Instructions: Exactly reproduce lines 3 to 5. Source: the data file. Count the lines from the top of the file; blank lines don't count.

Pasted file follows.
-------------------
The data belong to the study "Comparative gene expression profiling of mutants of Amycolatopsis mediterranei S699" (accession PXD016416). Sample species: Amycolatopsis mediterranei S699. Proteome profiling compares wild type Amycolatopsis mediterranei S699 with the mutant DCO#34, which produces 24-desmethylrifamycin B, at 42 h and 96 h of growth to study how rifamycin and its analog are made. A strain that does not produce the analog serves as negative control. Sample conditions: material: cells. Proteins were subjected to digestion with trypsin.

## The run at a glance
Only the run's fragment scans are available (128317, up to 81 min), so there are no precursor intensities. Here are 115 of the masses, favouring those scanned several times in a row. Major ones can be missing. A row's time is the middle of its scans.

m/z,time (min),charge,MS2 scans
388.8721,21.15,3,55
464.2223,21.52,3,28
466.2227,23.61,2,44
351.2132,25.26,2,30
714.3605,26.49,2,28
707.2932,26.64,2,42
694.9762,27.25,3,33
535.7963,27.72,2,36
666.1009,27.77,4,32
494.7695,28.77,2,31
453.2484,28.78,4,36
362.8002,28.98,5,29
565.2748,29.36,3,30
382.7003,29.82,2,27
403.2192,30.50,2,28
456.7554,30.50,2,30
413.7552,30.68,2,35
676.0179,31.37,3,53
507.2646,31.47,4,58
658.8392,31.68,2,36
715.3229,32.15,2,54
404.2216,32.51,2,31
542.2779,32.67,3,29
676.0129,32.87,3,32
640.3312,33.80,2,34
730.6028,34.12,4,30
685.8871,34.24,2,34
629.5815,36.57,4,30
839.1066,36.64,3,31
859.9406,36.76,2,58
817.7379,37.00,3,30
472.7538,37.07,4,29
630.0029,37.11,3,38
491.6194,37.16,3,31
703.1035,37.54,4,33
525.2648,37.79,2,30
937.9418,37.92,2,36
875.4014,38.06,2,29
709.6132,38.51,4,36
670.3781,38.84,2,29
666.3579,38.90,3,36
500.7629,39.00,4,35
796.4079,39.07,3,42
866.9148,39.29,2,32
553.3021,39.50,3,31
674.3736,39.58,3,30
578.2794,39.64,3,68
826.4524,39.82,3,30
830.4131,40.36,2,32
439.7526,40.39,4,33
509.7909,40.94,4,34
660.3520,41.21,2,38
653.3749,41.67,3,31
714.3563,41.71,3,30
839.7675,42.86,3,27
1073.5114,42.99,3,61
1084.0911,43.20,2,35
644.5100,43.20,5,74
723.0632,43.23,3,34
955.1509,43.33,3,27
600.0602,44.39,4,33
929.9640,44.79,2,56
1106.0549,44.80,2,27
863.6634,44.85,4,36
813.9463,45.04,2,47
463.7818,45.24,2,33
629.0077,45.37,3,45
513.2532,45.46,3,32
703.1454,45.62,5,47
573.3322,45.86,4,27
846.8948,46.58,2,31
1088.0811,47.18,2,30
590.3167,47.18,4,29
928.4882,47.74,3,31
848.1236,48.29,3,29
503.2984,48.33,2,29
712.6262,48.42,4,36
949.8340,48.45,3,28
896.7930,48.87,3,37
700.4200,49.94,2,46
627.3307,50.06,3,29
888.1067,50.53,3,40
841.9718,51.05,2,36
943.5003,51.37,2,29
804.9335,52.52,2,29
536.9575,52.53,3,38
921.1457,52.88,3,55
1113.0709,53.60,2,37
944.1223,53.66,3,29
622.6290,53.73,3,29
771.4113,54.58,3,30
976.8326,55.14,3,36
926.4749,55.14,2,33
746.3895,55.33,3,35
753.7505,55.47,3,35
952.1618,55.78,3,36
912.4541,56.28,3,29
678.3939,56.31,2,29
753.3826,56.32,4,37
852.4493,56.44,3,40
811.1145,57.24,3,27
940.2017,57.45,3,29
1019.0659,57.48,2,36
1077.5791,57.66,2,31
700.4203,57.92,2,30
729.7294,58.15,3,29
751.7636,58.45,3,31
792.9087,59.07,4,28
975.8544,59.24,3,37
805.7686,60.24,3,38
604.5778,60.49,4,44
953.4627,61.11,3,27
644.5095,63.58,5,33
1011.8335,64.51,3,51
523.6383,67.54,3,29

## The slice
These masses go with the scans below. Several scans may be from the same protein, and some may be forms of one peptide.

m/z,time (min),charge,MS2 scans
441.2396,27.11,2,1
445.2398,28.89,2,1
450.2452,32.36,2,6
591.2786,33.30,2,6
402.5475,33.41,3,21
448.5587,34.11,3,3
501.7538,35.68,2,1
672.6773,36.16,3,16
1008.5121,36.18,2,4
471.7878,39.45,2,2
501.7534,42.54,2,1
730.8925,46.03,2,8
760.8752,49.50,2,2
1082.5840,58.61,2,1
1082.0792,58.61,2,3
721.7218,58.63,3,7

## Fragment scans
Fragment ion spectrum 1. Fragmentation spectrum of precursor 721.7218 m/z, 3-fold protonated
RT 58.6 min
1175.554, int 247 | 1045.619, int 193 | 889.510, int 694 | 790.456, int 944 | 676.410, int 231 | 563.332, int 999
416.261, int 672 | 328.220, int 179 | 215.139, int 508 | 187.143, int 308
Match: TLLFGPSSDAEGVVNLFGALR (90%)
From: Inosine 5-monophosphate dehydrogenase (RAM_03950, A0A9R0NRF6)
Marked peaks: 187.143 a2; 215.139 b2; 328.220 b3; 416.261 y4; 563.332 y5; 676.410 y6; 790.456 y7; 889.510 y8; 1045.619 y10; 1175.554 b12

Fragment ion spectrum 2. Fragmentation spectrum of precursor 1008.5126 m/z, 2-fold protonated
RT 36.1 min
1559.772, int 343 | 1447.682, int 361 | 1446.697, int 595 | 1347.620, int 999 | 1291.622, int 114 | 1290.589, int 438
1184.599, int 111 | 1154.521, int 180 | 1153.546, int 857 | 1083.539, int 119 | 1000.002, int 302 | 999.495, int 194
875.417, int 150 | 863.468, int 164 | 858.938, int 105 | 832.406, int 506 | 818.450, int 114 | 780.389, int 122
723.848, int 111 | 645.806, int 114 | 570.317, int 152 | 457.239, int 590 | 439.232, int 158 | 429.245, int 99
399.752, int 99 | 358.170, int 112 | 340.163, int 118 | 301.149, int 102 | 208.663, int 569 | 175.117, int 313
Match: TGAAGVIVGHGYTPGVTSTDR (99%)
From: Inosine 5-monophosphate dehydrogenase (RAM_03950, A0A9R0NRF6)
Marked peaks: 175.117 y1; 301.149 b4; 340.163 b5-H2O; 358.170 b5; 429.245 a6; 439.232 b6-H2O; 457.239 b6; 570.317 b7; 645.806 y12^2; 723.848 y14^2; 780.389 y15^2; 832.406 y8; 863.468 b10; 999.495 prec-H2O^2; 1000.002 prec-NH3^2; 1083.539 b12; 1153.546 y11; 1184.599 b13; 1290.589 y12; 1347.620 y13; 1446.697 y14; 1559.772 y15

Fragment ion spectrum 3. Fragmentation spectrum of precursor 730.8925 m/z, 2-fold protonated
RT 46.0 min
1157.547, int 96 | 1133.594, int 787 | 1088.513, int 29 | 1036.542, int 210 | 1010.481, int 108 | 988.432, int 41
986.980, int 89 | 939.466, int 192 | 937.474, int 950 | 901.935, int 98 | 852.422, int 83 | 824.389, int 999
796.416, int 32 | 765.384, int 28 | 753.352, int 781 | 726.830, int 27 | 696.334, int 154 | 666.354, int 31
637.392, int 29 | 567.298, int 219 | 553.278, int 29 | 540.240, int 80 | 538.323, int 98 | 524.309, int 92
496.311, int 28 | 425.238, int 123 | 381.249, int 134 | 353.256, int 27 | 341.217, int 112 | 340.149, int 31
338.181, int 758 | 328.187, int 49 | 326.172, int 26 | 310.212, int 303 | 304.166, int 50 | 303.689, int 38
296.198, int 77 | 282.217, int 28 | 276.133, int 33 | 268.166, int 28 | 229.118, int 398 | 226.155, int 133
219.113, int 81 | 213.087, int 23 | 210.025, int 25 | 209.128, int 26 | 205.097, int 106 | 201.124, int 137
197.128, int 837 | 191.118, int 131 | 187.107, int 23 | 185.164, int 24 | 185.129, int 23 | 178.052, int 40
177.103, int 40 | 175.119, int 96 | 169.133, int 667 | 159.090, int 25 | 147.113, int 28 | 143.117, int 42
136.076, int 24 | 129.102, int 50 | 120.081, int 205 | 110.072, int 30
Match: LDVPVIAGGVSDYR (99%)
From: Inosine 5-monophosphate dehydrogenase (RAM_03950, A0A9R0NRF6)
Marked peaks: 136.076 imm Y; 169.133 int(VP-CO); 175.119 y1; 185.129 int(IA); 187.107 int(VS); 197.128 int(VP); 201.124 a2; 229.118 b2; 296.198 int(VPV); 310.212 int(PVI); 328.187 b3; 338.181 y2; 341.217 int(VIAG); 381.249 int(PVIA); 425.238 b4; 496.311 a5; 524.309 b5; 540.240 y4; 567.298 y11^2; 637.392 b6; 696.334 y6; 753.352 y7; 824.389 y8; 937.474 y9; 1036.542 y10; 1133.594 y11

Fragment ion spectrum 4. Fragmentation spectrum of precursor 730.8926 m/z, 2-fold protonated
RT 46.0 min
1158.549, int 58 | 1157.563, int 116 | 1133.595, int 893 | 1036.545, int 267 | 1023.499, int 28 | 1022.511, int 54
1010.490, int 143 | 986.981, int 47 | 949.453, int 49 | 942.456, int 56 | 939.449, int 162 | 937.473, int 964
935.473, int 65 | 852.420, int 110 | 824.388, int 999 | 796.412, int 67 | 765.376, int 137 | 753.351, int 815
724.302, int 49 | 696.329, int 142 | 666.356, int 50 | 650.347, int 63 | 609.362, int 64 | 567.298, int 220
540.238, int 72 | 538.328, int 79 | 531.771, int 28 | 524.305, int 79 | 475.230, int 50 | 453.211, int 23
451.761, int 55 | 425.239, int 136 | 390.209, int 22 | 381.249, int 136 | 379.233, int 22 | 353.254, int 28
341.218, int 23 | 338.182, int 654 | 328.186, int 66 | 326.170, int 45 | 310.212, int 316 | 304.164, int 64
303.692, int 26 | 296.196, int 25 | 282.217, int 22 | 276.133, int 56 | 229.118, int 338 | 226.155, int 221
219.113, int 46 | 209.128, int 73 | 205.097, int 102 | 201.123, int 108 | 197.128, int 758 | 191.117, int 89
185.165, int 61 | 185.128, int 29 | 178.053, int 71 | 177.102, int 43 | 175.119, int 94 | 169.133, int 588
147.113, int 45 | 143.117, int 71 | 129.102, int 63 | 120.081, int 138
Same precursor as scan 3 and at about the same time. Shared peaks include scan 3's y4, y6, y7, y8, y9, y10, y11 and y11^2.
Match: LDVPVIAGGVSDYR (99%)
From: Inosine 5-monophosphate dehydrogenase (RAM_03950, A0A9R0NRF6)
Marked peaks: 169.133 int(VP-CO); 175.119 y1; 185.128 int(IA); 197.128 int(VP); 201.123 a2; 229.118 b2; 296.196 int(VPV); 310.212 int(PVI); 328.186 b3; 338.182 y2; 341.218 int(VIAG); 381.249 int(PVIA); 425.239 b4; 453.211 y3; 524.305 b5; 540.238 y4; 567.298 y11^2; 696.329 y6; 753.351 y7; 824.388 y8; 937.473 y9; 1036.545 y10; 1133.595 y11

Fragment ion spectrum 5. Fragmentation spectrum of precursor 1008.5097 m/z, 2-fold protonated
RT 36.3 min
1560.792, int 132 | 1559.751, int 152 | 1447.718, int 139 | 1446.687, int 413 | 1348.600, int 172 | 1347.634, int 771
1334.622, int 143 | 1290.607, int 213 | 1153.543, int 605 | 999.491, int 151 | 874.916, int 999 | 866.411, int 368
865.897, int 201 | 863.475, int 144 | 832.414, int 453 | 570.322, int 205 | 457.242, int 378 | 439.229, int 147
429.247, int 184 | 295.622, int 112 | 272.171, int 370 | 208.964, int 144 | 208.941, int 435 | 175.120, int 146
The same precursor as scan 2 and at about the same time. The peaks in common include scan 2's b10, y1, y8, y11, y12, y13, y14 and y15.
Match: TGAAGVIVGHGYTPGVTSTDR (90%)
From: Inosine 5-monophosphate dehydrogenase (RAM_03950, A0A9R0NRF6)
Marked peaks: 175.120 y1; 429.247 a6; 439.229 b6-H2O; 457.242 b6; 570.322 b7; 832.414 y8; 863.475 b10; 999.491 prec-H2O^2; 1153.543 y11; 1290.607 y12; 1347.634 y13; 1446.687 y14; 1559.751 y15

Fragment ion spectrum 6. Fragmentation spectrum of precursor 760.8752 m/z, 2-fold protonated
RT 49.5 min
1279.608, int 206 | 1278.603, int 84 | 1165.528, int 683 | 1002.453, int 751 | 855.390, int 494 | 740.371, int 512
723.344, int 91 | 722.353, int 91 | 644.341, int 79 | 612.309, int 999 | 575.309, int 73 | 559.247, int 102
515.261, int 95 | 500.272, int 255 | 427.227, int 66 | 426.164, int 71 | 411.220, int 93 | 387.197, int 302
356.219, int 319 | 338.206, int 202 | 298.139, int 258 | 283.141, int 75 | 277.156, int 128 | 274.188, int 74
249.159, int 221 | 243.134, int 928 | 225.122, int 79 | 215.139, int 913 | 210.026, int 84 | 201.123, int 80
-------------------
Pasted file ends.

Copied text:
Only the run's fragment scans are available (128317, up to 81 min), so there are no precursor intensities. Here are 115 of the masses, favouring those scanned several times in a row. Major ones can be missing. A row's time is the middle of its scans.

m/z,time (min),charge,MS2 scans
388.8721,21.15,3,55